MINNESOTA – Will Minnesota’s federal judicial vacancies be delayed for months by what some have called a partial shutdown of the nation’s court system due to a new presidential administration?
When Minnesota Judges Donovan Frank and Ann Montgomery assumed “senior status” earlier this year – a form of retirement that allows judges to maintain part-time or full case loads – it created two of the nation’s 38 “judicial emergency” openings, according to the Minneapolis Star Tribune.
Minnesota’s Democratic Senators Amy Klobuchar and Al Franken created a bipartisan judicial selection committee just days before Judge Frank’s senior status became official this past October to review applications for the openings.
The Minneapolis Star Tribune reports that judicial scholars say the task of appointing a Supreme Court justice will more than likely be a priority in the White House and in the U.S. Senate when Donald Trump becomes President.
Russell Wheeler, a visiting fellow at the Brookings Institution who spent nearly 30 years with the Federal Judicial Center, the national policymaking body for federal courts told the Star Tribune, “This whole business of filling vacancies at one point was a ministerial task: The senators filled vacancies because that’s just what you did. Having the time from nomination to confirmation now being in the hundreds of days is just one more indication of how polarization prevents the government from doing most anything.”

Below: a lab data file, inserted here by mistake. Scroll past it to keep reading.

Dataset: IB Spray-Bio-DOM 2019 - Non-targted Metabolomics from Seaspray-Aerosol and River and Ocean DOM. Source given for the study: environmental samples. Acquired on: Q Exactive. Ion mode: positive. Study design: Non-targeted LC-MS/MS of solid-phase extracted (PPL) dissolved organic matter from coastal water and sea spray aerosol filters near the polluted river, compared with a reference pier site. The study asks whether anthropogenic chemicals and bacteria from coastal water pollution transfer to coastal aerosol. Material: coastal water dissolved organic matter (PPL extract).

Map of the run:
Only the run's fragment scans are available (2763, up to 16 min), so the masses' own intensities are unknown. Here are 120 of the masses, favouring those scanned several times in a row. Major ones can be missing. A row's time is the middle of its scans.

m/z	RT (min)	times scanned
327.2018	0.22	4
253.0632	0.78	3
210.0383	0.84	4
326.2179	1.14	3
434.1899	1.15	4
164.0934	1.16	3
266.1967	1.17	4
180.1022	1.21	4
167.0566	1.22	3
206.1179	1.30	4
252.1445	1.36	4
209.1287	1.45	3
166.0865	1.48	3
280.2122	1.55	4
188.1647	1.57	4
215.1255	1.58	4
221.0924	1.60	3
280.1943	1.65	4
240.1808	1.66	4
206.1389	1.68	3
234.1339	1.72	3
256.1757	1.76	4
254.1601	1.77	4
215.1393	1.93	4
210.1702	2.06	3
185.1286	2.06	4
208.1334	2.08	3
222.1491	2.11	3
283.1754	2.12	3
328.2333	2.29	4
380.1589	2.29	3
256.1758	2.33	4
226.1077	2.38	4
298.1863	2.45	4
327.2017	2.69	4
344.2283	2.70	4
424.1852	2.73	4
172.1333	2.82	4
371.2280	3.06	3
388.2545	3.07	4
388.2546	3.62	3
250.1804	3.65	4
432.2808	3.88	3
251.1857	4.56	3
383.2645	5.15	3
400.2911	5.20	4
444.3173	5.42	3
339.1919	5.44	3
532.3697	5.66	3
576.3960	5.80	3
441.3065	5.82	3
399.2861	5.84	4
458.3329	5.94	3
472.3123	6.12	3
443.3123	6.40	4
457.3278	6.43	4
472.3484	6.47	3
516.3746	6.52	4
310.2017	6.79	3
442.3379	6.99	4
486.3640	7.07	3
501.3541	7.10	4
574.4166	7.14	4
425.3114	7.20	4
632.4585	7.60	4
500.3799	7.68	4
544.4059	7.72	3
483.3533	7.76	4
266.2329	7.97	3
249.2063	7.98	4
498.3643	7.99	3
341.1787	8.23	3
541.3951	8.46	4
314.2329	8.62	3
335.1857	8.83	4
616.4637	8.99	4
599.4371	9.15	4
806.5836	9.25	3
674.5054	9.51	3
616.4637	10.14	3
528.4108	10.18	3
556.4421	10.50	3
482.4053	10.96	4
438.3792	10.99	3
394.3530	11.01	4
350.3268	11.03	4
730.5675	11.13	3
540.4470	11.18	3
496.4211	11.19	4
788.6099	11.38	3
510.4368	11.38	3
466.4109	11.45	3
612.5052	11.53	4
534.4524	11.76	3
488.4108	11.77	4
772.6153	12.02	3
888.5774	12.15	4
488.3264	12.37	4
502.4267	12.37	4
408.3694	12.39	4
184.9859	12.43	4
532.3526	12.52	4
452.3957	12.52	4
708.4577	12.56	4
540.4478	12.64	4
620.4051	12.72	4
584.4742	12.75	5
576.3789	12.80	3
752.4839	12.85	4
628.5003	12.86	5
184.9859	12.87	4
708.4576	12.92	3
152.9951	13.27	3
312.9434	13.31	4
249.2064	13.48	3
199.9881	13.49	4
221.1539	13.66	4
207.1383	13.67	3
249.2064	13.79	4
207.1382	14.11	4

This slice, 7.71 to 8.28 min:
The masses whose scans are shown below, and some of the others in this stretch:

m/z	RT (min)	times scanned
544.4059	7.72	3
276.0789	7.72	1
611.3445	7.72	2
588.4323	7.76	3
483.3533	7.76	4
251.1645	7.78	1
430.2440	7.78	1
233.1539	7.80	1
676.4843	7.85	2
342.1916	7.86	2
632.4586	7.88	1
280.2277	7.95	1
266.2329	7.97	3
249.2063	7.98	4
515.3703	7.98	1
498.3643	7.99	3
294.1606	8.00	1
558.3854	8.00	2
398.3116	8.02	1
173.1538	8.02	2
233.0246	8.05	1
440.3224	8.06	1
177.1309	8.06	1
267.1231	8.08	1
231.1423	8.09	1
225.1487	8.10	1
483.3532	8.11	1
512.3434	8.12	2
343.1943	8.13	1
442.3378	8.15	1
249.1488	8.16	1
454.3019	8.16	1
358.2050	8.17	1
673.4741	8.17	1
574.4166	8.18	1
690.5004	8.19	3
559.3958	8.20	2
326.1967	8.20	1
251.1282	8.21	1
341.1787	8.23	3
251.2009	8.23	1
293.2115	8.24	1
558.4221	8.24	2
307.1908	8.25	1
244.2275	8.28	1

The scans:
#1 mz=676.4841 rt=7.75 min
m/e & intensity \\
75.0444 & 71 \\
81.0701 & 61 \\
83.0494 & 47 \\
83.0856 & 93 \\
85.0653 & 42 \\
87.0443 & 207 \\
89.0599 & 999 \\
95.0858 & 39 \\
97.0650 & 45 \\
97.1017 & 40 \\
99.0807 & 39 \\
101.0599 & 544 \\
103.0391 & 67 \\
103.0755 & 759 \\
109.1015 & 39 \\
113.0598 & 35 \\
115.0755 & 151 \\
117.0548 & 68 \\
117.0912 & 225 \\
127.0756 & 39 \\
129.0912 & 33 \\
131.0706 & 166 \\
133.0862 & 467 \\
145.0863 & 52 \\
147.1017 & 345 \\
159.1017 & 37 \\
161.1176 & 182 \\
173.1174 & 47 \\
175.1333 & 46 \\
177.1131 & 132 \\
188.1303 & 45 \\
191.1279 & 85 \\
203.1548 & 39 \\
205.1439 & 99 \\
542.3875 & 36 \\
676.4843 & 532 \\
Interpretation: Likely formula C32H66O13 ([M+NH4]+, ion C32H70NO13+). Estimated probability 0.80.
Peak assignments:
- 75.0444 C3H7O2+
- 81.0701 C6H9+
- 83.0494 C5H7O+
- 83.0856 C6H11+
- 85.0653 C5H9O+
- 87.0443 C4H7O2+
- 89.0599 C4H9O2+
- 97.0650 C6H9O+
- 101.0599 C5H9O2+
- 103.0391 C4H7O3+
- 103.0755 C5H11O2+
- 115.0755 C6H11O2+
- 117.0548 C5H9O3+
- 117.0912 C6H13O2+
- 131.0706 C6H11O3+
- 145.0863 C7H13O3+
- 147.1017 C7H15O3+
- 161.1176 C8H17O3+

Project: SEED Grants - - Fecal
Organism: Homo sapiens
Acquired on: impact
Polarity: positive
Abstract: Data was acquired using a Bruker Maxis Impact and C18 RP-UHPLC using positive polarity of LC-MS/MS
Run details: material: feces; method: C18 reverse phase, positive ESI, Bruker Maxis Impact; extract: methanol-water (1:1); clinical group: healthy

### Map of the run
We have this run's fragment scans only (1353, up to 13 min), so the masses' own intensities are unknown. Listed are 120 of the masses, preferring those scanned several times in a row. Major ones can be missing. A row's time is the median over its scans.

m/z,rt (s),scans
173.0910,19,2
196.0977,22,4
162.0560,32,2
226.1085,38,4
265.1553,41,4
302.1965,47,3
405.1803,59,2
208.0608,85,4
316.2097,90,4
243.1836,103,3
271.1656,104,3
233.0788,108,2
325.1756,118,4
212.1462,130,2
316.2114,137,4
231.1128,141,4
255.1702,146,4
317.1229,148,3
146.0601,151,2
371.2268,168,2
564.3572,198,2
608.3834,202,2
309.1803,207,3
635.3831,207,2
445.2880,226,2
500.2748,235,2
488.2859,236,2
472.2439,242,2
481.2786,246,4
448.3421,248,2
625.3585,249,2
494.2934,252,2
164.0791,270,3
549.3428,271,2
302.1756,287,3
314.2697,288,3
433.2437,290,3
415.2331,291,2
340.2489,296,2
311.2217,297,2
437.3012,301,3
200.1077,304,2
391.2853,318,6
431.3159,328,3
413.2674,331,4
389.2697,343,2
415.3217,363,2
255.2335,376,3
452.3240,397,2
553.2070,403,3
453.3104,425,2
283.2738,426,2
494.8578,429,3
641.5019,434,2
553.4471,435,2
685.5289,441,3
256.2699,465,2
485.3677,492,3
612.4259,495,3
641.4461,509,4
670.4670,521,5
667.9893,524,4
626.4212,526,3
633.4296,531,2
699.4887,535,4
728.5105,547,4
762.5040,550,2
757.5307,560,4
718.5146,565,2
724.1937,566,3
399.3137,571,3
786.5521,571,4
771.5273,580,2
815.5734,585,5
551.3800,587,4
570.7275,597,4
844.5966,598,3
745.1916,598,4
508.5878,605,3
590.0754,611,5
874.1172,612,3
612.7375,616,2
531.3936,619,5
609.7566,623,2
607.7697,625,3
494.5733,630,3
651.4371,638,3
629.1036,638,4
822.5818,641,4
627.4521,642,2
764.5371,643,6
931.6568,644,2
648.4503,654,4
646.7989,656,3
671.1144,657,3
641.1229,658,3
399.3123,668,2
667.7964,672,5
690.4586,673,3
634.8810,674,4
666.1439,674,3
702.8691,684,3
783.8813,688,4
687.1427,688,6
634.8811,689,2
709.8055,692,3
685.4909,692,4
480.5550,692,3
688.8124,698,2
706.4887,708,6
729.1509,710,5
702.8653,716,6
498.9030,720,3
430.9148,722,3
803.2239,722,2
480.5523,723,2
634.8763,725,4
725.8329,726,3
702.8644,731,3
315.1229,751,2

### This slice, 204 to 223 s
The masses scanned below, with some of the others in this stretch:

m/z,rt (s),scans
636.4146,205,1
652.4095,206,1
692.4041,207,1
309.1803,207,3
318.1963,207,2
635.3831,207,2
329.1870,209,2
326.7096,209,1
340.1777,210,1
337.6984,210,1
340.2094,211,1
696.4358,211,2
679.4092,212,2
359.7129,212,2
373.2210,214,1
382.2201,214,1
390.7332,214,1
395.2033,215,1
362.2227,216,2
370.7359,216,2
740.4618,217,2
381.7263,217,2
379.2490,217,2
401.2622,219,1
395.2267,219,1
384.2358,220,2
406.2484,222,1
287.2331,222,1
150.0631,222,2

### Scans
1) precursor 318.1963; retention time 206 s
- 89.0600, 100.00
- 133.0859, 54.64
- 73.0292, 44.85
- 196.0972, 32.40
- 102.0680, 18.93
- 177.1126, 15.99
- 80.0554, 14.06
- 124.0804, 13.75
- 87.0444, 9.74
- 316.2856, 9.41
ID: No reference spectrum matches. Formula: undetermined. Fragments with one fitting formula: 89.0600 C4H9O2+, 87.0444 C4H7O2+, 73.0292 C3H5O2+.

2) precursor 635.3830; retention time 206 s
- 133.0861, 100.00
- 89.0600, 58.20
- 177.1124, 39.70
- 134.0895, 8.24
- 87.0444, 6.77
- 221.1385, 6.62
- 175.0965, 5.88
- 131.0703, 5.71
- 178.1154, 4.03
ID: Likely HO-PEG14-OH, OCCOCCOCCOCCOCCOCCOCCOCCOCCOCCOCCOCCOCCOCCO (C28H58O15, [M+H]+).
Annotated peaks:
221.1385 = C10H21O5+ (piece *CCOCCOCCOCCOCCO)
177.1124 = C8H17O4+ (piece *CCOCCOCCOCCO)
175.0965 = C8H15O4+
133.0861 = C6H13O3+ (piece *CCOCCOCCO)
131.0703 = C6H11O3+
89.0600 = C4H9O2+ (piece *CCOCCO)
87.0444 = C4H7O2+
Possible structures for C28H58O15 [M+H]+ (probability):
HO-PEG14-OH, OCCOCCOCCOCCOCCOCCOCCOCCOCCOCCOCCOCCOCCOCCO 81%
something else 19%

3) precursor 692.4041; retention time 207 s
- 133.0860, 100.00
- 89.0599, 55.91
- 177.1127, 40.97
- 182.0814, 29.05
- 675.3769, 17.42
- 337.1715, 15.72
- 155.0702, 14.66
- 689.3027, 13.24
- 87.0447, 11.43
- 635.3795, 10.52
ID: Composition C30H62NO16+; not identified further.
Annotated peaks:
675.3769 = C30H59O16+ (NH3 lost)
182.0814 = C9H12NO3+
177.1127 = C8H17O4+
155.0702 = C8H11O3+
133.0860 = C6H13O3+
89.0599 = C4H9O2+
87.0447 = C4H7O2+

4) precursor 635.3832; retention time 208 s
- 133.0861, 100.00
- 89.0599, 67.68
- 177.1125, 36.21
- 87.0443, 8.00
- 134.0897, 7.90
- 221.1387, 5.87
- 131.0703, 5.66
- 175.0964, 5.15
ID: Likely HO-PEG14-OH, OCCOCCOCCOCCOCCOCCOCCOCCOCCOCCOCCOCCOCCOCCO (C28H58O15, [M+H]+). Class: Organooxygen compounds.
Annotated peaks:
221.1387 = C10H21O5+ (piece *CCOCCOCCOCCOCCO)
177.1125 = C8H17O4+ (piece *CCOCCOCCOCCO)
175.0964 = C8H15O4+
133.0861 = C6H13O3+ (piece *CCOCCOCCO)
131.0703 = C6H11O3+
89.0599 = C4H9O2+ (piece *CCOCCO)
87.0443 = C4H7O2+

U.S. Senators normally take the lead on recommending candidates for their home state, but if the senators and the President are not of the same party, the senator’s recommendations can hold less influence. Therefore a Republican member of Congress could suddenly have greater influence on who Trump nominates, but only the home state’s senators can formally approve or object to a nominee receiving a confirmation hearing or a Senate vote.
The Star Tribune reports that the nation’s federal district and circuit courts currently have 105 vacancies with 59 pending nominations at press time. One position has been open for nearly 11 years and Texas alone has 11 seats to fill that have been open as long as 5 years.
Tom Heffelfinger, a former U.S. attorney and co-chair of the Klobuchar-Franken task force said that this is the first time in at least 20 years that Minnesota has had two federal court vacancies at the same time. The task force has been reviewing possible nominees since last month.
A Klobuchar spokesperson told The Star Tribune that the task force have lined up an impressive group of applicants and will work with Trump’s White House Counsel’s office to ensure that the process continues smoothly. The committee hopes to settle on two candidates before Trump’s January 20th inauguration. Heffelfinger said that if the names of candidates are submitted to the Trump transition team prior to Inauguration Day, they will be the first considered by the White House and the first to be considered by the Senate. “So they should be the first to get confirmed. If you wait until after the inauguration, there will be a flood of names and Minnesota could wait a couple of years,” he said.
A delay of several years could add more burdens to Minnesota’s already overworked full-time federal judge bench. Federal data as of June 2016 shows that Minnesota’s district ranks 16th out of 94 nationally in total filings per judgeship and ninth in terms of pending cases.